Clear functionality and easy navigation. In addition to achieving human-computer interaction in using the website, users need to know how to navigate and acquire knowledge from this website. The idea of clear functionality and easy navigation is based on the way that websites provide multiple-channel opportunities for users to acquire knowledge. It also supports the ideas of usability and simplicity. is easy to navigate and provides multiple-channel opportunities to the target population to learn the basics of academic writing. These opportunities can be through joining an academic writing tutor, participating in the creative essay writing page, or creating students’ websites. Although this website does not contain major multimedia resources such as video or audio clips, it provides other opportunities to compensate for this gap, such as the academy room ( that provides online courses available to students.

Numerous opportunities for interaction and learning. An effective website has to offer different ways for its users to interact and engage. provides numerous opportunities for users’ interaction and engagement. For example, in the academy room (, users can interact and communicate with their instructors or peers and can receive feedback or comments about their written work. In addition, users can use the ‘leave a comment’ space to communicate with the developer or comment on other users’ work. Figure 9 shows students’ comments about the website. Moreover, the aforementioned Model Webfolios can inspire students to improve their writing skills by creating a space to save and display their work. All these activities, in addition to other engaging quizzes and practice opportunities, are used to scaffold users’ academic writing.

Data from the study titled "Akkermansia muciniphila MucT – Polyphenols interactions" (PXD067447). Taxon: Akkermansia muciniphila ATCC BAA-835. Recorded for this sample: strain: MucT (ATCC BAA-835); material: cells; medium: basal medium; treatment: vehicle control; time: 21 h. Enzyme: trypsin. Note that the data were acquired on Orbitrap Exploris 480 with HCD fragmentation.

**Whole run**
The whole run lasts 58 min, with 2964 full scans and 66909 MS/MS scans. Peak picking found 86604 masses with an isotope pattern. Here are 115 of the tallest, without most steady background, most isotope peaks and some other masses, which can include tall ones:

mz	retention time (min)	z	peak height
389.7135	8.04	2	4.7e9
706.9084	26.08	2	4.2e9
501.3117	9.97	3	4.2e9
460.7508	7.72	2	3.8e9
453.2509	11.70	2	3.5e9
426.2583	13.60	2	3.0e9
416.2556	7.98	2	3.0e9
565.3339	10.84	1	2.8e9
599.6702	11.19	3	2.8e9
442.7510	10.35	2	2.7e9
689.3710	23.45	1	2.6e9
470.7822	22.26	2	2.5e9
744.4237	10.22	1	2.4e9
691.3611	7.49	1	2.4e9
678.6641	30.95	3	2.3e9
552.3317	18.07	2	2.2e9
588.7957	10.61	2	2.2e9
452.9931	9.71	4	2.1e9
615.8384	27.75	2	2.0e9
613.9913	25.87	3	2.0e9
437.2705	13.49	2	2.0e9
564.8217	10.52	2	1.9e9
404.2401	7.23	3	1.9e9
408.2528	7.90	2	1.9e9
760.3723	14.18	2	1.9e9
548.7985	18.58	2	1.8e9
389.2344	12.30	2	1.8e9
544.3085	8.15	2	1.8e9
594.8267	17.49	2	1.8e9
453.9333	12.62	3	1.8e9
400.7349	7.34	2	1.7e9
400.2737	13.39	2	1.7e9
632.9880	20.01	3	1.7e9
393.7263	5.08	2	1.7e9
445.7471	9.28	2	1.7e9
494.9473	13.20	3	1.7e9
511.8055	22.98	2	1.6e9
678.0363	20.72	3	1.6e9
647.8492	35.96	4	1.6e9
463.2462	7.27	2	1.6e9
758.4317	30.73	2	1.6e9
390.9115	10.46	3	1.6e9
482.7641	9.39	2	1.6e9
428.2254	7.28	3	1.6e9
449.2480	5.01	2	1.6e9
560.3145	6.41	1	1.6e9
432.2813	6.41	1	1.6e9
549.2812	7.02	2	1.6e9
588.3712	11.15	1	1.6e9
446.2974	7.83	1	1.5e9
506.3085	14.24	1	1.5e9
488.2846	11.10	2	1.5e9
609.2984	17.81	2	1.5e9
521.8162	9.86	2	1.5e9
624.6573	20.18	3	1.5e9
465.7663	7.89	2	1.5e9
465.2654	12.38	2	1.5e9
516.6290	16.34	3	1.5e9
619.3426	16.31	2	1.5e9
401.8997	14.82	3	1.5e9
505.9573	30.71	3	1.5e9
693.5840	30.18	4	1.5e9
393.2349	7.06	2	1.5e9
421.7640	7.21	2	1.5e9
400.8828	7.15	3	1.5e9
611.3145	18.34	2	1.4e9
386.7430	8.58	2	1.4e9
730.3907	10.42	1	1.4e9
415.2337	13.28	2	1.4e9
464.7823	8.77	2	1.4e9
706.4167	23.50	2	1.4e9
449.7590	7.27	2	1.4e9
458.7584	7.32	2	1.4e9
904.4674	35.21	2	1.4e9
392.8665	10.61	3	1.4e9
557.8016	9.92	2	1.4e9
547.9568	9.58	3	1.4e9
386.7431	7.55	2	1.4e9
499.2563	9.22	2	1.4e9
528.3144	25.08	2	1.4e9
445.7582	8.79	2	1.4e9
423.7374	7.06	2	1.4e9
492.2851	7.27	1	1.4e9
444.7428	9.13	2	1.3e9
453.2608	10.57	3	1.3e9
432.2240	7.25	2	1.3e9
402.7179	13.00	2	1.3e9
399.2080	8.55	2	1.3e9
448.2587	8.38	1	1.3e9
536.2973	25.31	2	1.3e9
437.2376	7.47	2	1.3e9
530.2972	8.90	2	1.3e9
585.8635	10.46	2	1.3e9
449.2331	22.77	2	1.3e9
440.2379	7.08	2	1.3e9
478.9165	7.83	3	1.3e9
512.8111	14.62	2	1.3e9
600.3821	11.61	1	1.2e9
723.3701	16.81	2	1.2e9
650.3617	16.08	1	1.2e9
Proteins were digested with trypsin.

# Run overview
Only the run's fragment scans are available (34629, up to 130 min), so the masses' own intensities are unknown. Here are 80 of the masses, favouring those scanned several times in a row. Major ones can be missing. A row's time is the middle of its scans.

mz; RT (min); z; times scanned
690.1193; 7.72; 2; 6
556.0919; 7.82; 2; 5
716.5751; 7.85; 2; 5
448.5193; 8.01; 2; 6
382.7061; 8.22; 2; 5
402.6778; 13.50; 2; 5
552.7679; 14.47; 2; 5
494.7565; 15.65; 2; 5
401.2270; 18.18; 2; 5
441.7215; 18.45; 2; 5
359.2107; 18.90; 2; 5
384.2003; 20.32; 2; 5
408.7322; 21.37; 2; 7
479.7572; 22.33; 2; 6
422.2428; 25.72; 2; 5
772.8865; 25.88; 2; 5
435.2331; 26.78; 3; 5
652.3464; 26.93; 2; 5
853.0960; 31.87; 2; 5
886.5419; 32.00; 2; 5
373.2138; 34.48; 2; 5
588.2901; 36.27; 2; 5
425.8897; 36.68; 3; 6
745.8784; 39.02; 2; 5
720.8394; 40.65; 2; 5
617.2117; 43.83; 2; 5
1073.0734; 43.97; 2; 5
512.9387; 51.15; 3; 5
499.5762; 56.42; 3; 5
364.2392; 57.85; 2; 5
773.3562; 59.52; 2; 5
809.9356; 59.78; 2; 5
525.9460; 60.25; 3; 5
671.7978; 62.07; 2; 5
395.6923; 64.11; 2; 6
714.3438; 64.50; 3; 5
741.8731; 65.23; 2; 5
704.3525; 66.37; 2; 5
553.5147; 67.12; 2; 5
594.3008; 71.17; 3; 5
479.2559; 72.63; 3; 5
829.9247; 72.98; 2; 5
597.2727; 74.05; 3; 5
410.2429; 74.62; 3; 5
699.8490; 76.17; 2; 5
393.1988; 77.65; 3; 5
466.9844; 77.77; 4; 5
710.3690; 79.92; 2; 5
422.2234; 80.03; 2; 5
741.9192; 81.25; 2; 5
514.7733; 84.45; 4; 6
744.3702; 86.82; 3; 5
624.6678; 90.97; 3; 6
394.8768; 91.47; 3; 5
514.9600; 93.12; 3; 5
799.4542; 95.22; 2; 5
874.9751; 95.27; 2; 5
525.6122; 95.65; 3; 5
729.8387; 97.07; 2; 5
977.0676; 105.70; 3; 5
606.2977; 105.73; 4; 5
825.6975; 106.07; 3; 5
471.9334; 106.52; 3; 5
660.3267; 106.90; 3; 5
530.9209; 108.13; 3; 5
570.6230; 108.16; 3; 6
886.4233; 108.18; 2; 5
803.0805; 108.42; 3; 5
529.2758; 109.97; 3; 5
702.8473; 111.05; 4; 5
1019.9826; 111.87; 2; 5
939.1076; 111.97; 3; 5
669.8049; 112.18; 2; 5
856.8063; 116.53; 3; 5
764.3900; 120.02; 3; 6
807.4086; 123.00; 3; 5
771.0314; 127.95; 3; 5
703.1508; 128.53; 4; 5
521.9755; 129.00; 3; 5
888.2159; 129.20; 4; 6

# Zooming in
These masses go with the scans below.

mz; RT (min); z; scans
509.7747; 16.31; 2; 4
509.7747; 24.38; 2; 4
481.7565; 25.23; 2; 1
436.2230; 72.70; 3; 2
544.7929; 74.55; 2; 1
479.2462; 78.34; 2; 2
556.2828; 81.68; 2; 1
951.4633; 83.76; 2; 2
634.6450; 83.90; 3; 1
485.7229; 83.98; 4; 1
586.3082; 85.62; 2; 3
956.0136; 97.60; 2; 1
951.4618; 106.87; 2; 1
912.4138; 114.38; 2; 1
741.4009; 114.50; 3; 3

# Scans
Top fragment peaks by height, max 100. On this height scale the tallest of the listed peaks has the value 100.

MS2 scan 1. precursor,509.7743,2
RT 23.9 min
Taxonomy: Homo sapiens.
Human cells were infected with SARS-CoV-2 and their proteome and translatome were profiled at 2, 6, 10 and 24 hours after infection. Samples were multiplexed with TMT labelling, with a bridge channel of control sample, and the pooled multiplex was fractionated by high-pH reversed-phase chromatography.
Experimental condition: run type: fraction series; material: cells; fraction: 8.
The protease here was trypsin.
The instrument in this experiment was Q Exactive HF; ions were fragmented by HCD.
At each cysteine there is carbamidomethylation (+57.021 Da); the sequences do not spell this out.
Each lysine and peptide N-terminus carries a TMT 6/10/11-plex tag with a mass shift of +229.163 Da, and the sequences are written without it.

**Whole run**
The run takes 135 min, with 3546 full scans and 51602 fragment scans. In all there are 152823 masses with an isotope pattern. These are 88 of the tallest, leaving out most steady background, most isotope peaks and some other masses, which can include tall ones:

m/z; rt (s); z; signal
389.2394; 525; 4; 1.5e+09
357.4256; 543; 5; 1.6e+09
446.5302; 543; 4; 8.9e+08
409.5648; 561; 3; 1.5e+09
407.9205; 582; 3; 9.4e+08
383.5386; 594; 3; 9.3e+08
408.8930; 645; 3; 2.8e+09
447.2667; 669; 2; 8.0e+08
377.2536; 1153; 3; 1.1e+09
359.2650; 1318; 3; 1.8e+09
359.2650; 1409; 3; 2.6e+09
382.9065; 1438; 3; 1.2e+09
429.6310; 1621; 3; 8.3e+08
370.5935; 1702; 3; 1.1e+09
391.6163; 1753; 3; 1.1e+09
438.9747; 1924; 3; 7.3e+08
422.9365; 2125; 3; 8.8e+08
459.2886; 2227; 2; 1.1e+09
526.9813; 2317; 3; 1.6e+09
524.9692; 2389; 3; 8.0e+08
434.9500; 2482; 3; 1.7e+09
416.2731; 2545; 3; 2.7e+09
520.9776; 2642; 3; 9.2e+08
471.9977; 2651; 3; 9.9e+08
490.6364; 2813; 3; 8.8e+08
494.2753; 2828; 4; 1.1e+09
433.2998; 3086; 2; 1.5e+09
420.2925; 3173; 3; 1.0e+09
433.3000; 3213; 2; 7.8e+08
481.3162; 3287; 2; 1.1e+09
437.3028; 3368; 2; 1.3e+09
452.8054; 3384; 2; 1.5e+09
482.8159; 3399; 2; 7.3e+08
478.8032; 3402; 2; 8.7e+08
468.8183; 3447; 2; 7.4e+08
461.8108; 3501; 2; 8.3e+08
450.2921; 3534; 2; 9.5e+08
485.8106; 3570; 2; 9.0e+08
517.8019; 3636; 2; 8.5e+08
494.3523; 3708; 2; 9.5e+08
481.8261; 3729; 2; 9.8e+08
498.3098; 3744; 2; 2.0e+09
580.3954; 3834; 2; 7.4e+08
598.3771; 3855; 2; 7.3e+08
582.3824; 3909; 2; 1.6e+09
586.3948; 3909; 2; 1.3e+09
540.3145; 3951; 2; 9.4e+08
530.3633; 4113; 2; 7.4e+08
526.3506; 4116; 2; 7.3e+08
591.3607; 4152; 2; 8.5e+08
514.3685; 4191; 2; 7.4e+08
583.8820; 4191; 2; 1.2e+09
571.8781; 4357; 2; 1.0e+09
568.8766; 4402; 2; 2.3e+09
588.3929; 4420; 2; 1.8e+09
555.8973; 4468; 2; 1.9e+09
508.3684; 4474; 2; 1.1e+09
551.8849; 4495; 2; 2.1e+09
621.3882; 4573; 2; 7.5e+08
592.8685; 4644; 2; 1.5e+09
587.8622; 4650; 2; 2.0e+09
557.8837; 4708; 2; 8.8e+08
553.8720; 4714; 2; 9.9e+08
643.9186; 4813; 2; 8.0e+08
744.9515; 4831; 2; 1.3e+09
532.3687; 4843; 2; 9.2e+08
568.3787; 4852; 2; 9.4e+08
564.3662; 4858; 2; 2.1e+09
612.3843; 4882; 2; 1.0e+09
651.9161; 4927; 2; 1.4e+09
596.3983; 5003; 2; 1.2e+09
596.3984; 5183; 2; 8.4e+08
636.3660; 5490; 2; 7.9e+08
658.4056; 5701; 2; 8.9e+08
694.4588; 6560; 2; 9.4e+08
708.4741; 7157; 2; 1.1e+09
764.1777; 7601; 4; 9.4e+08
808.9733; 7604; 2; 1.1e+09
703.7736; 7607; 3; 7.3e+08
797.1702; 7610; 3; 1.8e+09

Figure 10. Users’ comments

Clarity and consistency in the management of text and subject matter. In addition to offering multiple opportunities to learning, a website’s clarity and consistency are important indicators. has different topics and subtopics, all of which are organized in a symmetrical and clear format. The clarity and consistency of the website’s layout and content allows users to quickly familiarize themselves with the site’s style and make efficient use of the learning opportunities it affords them. It also allows users to use the website in the way most suited to their needs; users can start from the beginning and learn about a discrete grammar item, or begin in the middle to learn about essays and paragraphs.

Many opportunities for teachers to impart their interests and perspectives into language instruction. is for both students and teachers. For instance, there are many instructional sections that can be used by teachers in their classrooms. Teachers can utilize the site’s writing instructions to teach about sentences and paragraphs, tenses, and different types of essays. They can also explain the meaning of these types, and show when and how students can use them. Teachers can also use this website to transfer the students’ learning environment from traditional to an engaging and interactive environment, particularly when the teachers’ purpose is to enhance academic writing skills.

Evaluating using new literacies approach